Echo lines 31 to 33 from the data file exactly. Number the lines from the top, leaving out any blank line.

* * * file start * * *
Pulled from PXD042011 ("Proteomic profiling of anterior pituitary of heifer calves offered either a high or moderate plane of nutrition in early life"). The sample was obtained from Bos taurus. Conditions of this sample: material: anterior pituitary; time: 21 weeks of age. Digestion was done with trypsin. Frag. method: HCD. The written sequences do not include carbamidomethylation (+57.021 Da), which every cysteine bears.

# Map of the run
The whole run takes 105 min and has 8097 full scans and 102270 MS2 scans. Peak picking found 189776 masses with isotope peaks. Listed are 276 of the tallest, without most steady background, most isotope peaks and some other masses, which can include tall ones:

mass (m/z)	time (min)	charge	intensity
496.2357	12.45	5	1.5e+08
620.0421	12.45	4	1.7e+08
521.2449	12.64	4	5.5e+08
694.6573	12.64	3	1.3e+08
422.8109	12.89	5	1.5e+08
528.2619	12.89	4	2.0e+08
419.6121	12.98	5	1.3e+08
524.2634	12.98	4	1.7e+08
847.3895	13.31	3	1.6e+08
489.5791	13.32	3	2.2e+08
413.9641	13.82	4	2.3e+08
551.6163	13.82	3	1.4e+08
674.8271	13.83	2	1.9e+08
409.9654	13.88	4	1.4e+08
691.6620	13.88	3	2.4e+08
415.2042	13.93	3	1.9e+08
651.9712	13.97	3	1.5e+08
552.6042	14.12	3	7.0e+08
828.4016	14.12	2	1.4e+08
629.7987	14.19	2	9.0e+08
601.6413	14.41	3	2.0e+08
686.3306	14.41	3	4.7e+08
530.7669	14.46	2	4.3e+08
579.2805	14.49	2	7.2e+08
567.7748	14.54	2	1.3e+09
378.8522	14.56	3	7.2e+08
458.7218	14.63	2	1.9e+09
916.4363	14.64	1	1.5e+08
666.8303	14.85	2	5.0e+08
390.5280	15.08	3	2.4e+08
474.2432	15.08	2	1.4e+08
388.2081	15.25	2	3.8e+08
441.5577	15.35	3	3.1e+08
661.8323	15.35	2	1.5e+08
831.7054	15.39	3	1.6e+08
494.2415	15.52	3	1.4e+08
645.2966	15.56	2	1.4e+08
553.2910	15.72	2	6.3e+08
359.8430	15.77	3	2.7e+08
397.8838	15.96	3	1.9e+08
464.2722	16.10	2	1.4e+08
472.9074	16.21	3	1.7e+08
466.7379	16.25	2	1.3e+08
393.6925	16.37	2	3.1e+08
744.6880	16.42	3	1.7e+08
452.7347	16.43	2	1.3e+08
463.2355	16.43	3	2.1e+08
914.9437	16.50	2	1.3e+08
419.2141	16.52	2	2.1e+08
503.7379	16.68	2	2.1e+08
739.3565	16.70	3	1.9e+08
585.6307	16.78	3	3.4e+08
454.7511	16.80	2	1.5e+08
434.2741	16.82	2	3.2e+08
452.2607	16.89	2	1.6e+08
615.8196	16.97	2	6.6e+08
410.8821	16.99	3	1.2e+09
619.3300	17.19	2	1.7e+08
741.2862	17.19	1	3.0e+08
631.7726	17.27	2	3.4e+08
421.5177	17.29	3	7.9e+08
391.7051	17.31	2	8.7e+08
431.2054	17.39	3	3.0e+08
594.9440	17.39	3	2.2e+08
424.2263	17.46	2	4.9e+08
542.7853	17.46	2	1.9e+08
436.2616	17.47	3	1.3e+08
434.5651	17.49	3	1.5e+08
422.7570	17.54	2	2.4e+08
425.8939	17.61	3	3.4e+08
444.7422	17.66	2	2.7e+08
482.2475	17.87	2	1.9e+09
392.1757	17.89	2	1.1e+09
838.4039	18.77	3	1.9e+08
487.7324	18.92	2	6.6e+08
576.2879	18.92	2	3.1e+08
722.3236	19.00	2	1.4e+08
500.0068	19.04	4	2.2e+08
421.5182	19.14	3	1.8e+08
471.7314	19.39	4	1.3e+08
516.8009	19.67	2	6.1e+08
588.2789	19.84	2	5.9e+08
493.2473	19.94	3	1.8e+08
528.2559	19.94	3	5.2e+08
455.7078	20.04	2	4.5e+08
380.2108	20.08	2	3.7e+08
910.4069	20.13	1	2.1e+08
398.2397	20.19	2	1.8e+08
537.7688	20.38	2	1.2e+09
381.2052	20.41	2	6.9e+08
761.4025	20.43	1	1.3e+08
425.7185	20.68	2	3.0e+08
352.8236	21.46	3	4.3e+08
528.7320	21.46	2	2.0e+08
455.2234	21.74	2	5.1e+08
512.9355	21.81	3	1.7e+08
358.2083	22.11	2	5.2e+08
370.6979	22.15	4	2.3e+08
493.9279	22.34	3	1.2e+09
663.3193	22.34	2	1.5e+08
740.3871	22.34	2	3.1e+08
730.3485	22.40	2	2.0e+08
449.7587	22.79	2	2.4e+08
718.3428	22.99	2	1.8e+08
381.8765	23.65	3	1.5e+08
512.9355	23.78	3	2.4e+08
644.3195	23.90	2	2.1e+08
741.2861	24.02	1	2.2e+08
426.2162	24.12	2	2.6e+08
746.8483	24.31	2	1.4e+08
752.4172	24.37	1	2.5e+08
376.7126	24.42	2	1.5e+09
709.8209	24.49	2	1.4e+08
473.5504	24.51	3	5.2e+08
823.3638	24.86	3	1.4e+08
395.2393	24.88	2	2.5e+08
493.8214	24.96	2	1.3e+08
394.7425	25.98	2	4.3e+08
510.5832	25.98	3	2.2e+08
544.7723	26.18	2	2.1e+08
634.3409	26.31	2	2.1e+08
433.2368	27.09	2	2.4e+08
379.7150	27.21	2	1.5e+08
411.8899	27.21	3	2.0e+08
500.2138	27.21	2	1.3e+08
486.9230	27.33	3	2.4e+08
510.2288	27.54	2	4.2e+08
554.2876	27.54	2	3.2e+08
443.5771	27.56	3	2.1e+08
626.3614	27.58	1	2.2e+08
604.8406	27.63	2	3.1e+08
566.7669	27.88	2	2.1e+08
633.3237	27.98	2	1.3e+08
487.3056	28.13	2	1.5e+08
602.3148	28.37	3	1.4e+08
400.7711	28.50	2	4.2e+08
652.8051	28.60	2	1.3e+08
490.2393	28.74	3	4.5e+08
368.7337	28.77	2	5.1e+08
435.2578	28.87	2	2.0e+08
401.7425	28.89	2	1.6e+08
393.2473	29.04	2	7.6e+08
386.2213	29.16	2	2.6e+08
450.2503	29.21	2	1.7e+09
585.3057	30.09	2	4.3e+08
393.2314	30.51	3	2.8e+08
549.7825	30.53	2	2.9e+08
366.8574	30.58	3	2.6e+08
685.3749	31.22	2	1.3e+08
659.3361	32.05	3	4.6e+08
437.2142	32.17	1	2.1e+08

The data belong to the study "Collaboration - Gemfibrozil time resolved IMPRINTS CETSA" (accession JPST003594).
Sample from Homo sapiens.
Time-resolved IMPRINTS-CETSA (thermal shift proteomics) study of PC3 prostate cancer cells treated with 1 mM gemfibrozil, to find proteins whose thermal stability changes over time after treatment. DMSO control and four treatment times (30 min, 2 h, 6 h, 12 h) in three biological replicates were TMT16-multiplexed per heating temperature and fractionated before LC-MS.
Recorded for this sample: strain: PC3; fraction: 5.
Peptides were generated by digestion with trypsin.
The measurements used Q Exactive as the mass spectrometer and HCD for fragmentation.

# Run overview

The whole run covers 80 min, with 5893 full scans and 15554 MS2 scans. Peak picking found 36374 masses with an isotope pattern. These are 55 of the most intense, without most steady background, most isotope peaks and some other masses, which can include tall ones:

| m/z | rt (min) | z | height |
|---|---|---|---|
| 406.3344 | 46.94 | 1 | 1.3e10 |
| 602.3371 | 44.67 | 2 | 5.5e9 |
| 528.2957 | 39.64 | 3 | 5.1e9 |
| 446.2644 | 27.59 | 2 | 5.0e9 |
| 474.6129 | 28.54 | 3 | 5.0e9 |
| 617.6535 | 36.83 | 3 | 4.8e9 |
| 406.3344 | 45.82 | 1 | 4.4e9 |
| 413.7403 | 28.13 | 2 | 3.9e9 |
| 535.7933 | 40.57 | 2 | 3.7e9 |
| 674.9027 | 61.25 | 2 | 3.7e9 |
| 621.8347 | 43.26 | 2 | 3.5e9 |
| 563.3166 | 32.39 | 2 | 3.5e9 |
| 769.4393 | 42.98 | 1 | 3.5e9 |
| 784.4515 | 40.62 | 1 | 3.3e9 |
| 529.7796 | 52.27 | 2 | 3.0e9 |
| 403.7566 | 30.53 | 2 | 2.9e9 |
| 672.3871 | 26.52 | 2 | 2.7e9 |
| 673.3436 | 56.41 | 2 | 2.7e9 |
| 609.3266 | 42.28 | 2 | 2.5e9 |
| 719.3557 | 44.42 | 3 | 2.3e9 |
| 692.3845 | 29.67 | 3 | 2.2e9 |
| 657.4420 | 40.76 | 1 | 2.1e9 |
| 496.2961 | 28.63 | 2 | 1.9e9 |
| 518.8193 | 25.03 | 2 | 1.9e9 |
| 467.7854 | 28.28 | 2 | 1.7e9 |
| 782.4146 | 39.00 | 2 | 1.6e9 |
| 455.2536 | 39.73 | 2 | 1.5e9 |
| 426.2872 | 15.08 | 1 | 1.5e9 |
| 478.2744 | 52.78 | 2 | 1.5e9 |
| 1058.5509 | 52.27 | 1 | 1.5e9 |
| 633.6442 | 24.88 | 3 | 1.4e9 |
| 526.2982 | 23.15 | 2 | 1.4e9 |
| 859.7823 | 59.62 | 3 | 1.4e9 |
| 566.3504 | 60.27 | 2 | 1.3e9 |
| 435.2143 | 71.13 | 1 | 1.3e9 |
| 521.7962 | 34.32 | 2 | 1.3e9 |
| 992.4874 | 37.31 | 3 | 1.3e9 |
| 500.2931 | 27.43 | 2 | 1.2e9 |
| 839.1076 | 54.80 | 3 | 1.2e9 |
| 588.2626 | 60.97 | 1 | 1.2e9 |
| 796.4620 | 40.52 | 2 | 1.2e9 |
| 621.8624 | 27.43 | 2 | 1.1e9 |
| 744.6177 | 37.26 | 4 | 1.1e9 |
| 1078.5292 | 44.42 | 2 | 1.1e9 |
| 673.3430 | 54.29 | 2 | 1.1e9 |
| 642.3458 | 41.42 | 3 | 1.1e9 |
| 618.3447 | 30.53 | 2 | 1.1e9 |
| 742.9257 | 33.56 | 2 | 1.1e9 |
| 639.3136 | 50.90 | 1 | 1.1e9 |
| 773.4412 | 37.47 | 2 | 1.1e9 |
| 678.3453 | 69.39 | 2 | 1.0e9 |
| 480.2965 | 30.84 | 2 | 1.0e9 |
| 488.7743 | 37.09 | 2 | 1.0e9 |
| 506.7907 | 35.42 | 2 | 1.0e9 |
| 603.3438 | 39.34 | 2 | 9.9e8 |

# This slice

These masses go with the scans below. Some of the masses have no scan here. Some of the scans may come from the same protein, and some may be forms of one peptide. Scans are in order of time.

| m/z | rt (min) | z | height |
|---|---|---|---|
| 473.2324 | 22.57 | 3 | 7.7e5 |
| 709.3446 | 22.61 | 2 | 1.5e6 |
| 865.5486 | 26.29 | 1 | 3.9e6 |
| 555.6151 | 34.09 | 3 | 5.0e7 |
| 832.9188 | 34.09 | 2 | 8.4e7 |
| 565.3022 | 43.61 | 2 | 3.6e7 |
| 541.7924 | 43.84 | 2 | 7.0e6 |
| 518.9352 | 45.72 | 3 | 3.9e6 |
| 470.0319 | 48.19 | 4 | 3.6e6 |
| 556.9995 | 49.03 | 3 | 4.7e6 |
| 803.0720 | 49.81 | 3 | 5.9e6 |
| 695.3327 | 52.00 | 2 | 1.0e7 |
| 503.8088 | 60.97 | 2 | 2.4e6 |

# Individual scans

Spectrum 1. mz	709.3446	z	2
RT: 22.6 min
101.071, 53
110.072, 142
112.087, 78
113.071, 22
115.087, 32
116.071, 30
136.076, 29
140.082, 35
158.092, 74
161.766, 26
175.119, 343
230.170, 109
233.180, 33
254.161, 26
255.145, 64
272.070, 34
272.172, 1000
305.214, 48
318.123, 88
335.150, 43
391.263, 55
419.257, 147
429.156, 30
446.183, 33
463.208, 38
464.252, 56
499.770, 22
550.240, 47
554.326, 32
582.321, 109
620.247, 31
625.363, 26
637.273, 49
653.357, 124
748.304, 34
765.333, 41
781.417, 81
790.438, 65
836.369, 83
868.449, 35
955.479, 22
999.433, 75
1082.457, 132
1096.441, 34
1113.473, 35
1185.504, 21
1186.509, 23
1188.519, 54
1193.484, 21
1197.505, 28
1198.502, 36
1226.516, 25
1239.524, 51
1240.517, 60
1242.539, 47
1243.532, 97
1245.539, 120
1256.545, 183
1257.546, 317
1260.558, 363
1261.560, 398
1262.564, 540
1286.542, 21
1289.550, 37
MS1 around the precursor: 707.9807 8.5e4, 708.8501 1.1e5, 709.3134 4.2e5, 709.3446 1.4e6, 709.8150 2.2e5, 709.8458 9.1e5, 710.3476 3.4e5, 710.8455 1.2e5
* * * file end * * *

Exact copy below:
458.7218	14.63	2	1.9e+09
916.4363	14.64	1	1.5e+08
666.8303	14.85	2	5.0e+08